New York Post
May 18, 2003

Where will it end?

Property taxes. Sales taxes. Income taxes.

Everything hiked. Add in the cigarette-tax hike, too - but that's "only" for health reasons. Ah, sure it is.

These have been among the announced hikes in various municipal taxes and fees.

However, the Bloomberg administration's frenzied lusting after more money to close its budget gap doesn't stop there.

According to Patrolmen's Benevolent Association President Pat Lynch, the order has gone out to street cops: Fill your ticket quotas.

"The NYPD has become a summons-generating machine, generating millions of dollars to close the city's budget gap while eroding the relationship between the police and the communities they serve," says Lynch.

Lynch noted a jump of nearly 7 percent in summonses in the first few months of this year, compared with last year.

It's still a pretty serious charge for the head of the cops' union to make - and one that would otherwise be taken with a grain of salt.

After all, the NYPD has launched "Operation Silent Night" during this period - described in the following editorial - a quality-of-life initiative that has hauled in some very bad actors indeed.

Yet, the budget-balancing-by-ticketing charge fits, given other recent practices.

Post columnist Andrea Peyser reported last week that small businesses are being ticketed willy-nilly and facing huge fines for having "too many words" on their storefront awnings.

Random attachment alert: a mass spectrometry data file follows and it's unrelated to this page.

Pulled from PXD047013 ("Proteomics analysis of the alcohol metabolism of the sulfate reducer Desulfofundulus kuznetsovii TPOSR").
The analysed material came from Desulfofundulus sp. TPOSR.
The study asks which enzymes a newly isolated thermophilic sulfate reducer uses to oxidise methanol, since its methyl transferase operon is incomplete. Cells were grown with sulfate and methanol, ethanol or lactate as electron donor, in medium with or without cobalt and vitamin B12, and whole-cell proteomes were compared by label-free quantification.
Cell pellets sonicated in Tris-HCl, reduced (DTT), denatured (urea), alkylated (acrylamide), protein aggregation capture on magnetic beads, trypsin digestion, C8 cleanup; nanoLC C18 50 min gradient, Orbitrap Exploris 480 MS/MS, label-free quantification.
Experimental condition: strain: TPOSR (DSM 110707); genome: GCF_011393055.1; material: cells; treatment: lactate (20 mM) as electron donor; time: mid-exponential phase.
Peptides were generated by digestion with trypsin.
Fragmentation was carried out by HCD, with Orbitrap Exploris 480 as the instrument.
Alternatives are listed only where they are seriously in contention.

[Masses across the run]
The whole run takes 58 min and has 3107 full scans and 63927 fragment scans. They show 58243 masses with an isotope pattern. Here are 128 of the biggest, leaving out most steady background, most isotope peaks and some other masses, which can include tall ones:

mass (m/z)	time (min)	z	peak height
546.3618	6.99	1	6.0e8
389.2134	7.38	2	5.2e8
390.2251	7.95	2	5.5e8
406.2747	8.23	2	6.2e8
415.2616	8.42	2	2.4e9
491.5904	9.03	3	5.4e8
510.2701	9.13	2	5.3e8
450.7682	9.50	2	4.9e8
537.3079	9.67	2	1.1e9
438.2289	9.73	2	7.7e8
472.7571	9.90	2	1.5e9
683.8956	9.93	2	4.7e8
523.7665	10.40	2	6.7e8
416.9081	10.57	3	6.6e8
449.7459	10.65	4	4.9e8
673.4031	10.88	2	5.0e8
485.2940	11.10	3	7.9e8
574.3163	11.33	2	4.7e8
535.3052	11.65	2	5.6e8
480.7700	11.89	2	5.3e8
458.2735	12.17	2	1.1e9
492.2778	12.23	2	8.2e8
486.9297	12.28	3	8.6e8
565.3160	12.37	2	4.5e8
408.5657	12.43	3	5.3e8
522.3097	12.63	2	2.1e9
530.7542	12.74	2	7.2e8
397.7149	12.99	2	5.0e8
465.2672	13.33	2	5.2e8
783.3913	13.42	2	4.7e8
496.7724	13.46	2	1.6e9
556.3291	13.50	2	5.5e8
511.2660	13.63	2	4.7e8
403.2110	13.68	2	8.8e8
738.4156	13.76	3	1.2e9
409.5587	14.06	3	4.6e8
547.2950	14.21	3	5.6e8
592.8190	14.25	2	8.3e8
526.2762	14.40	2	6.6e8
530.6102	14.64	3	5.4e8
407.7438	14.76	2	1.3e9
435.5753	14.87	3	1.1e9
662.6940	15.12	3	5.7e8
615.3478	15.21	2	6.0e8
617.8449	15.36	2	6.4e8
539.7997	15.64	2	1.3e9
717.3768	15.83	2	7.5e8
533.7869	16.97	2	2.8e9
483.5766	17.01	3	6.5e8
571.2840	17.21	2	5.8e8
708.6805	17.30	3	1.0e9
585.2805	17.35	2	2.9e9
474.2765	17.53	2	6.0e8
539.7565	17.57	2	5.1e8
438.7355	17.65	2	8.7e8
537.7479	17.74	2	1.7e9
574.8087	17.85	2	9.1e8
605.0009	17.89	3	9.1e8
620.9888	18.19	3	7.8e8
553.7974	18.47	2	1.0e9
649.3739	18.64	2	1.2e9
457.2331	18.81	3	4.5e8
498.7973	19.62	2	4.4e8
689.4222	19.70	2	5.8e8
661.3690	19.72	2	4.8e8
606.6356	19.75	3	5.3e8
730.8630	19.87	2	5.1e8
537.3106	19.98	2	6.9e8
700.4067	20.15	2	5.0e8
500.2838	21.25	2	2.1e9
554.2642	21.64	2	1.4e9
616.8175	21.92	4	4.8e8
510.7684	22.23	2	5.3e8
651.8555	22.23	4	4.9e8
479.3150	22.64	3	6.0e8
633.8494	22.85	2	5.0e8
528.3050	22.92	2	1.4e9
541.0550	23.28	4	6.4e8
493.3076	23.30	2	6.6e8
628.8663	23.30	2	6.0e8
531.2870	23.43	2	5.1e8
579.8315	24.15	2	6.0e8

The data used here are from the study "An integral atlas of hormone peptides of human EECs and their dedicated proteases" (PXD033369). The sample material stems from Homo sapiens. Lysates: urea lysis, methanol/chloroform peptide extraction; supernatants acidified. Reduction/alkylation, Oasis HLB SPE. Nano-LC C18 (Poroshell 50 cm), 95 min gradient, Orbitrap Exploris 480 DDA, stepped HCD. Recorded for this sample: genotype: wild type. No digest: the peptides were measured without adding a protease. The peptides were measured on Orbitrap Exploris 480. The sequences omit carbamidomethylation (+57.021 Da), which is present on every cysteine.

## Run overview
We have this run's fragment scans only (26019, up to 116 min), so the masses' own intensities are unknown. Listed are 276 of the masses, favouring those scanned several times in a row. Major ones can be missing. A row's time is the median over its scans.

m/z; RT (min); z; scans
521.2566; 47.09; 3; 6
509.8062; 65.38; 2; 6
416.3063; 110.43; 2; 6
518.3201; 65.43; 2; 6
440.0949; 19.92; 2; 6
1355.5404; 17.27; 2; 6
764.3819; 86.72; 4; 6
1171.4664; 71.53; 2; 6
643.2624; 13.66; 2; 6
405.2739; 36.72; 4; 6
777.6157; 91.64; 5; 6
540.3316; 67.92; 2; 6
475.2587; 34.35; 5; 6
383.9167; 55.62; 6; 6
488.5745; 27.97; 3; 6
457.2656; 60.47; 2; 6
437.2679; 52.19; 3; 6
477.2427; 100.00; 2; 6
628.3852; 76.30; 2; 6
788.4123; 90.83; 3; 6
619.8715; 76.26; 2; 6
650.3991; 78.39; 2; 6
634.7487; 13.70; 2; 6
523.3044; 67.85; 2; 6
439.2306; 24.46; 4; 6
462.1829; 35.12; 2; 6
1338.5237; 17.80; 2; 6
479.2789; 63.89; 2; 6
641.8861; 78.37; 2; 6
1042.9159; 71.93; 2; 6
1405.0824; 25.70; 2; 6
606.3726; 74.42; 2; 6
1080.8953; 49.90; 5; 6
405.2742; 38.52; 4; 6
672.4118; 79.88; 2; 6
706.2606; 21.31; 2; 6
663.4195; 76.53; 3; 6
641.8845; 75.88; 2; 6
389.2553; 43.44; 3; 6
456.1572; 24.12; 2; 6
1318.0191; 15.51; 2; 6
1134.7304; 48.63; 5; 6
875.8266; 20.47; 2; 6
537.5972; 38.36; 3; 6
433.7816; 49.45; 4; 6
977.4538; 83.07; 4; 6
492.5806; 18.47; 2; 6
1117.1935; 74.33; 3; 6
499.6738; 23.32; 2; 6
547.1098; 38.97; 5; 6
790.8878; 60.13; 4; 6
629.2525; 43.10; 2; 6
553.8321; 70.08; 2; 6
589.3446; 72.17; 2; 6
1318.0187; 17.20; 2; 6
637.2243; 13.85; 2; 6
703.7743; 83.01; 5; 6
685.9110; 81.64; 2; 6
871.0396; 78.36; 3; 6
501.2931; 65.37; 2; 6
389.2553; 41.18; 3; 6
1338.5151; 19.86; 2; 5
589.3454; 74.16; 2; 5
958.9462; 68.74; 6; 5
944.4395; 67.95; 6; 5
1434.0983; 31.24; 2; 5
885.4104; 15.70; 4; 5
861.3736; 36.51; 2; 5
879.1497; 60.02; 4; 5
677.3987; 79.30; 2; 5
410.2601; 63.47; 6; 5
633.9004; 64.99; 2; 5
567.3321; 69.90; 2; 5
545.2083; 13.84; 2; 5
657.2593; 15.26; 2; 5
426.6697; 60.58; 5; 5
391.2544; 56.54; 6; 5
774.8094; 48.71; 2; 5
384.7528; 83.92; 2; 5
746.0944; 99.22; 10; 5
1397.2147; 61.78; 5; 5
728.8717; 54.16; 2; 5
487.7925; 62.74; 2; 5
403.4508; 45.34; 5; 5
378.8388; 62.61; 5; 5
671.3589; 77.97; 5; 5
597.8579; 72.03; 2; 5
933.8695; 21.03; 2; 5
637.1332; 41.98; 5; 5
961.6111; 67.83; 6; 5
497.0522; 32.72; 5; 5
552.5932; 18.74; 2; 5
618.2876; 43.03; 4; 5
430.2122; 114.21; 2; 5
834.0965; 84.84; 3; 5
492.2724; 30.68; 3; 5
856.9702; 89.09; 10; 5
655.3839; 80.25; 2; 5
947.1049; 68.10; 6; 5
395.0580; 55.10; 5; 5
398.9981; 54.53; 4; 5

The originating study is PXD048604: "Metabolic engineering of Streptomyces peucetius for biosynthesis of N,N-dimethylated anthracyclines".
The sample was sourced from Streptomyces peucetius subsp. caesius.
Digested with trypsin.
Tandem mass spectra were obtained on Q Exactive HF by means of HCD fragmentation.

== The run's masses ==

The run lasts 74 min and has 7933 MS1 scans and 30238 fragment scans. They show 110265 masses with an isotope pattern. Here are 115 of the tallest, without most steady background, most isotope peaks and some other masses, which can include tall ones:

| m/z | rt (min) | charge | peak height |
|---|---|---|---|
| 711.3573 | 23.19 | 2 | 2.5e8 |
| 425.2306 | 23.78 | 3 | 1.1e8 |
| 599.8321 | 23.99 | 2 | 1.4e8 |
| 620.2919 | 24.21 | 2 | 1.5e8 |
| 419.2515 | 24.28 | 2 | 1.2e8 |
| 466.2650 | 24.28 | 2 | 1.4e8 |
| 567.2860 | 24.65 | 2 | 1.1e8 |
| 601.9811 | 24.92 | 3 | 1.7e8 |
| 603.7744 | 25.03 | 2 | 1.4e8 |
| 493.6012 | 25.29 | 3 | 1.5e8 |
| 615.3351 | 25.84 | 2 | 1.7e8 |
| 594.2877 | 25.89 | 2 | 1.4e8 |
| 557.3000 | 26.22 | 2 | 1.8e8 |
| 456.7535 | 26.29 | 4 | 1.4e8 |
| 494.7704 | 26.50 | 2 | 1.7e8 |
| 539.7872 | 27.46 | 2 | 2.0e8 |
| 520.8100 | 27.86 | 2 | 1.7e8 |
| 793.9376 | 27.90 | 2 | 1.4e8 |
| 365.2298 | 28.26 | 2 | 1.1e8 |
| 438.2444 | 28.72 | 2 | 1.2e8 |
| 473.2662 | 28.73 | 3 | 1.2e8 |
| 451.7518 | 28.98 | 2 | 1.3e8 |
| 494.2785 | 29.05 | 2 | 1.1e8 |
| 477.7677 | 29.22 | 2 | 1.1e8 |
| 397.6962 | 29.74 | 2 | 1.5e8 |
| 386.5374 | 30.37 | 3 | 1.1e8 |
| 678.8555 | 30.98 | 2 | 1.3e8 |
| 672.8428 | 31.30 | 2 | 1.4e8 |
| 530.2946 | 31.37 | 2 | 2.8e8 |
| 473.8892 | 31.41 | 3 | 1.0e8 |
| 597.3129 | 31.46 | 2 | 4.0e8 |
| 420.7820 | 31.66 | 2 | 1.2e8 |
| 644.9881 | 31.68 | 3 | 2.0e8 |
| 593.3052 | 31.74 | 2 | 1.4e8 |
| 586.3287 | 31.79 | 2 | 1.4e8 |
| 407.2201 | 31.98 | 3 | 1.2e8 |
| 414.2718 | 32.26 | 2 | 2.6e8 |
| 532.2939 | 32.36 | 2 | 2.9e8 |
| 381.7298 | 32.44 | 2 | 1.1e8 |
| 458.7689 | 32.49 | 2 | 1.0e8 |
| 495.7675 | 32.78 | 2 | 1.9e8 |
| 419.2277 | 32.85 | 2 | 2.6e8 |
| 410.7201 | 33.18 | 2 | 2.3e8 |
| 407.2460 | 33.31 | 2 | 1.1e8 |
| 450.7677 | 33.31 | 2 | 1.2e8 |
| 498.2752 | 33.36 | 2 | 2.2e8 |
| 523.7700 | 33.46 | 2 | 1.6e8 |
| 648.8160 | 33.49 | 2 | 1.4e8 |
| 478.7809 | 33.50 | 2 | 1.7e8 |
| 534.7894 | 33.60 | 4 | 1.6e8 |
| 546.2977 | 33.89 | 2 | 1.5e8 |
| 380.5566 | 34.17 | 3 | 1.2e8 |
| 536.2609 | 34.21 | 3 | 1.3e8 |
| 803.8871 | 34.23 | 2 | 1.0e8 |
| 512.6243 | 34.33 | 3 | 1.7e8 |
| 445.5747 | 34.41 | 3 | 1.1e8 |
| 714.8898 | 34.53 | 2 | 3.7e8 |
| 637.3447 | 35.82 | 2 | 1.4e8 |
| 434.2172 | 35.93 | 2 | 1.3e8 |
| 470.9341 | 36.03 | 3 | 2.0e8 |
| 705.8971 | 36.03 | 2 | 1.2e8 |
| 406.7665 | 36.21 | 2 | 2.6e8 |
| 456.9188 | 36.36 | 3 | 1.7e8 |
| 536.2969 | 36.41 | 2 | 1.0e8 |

Of course, bars and restaurants are also being cited for smoking violations.

So, to us, Lynch's concern has the ring of truth to it.

The burden of the city overspending is already being borne by nearly all taxpayers as it is - again, in property, sales or income taxes (or all three).

It's nothing short of unconscionable to further undermine the livelihoods of hard-working New Yorkers with nuisance tickets and summonses.

All, ultimately, in the name of balancing the budget.

This is, of course, dangerous. Just as unduly burdensome taxation can drive people from the city, so too can nuisance ticketing and unfair regulations drive businesses away.

But, most dangerously, instituting ticket quotas (announced or otherwise), can undermine trust between the police and the public.

This is what happens when a mayor and a City Council don't have the guts to cut spending and stare down unions.

Where will it end?

When there's no one left to tax, no one left to ticket and no one left to summons.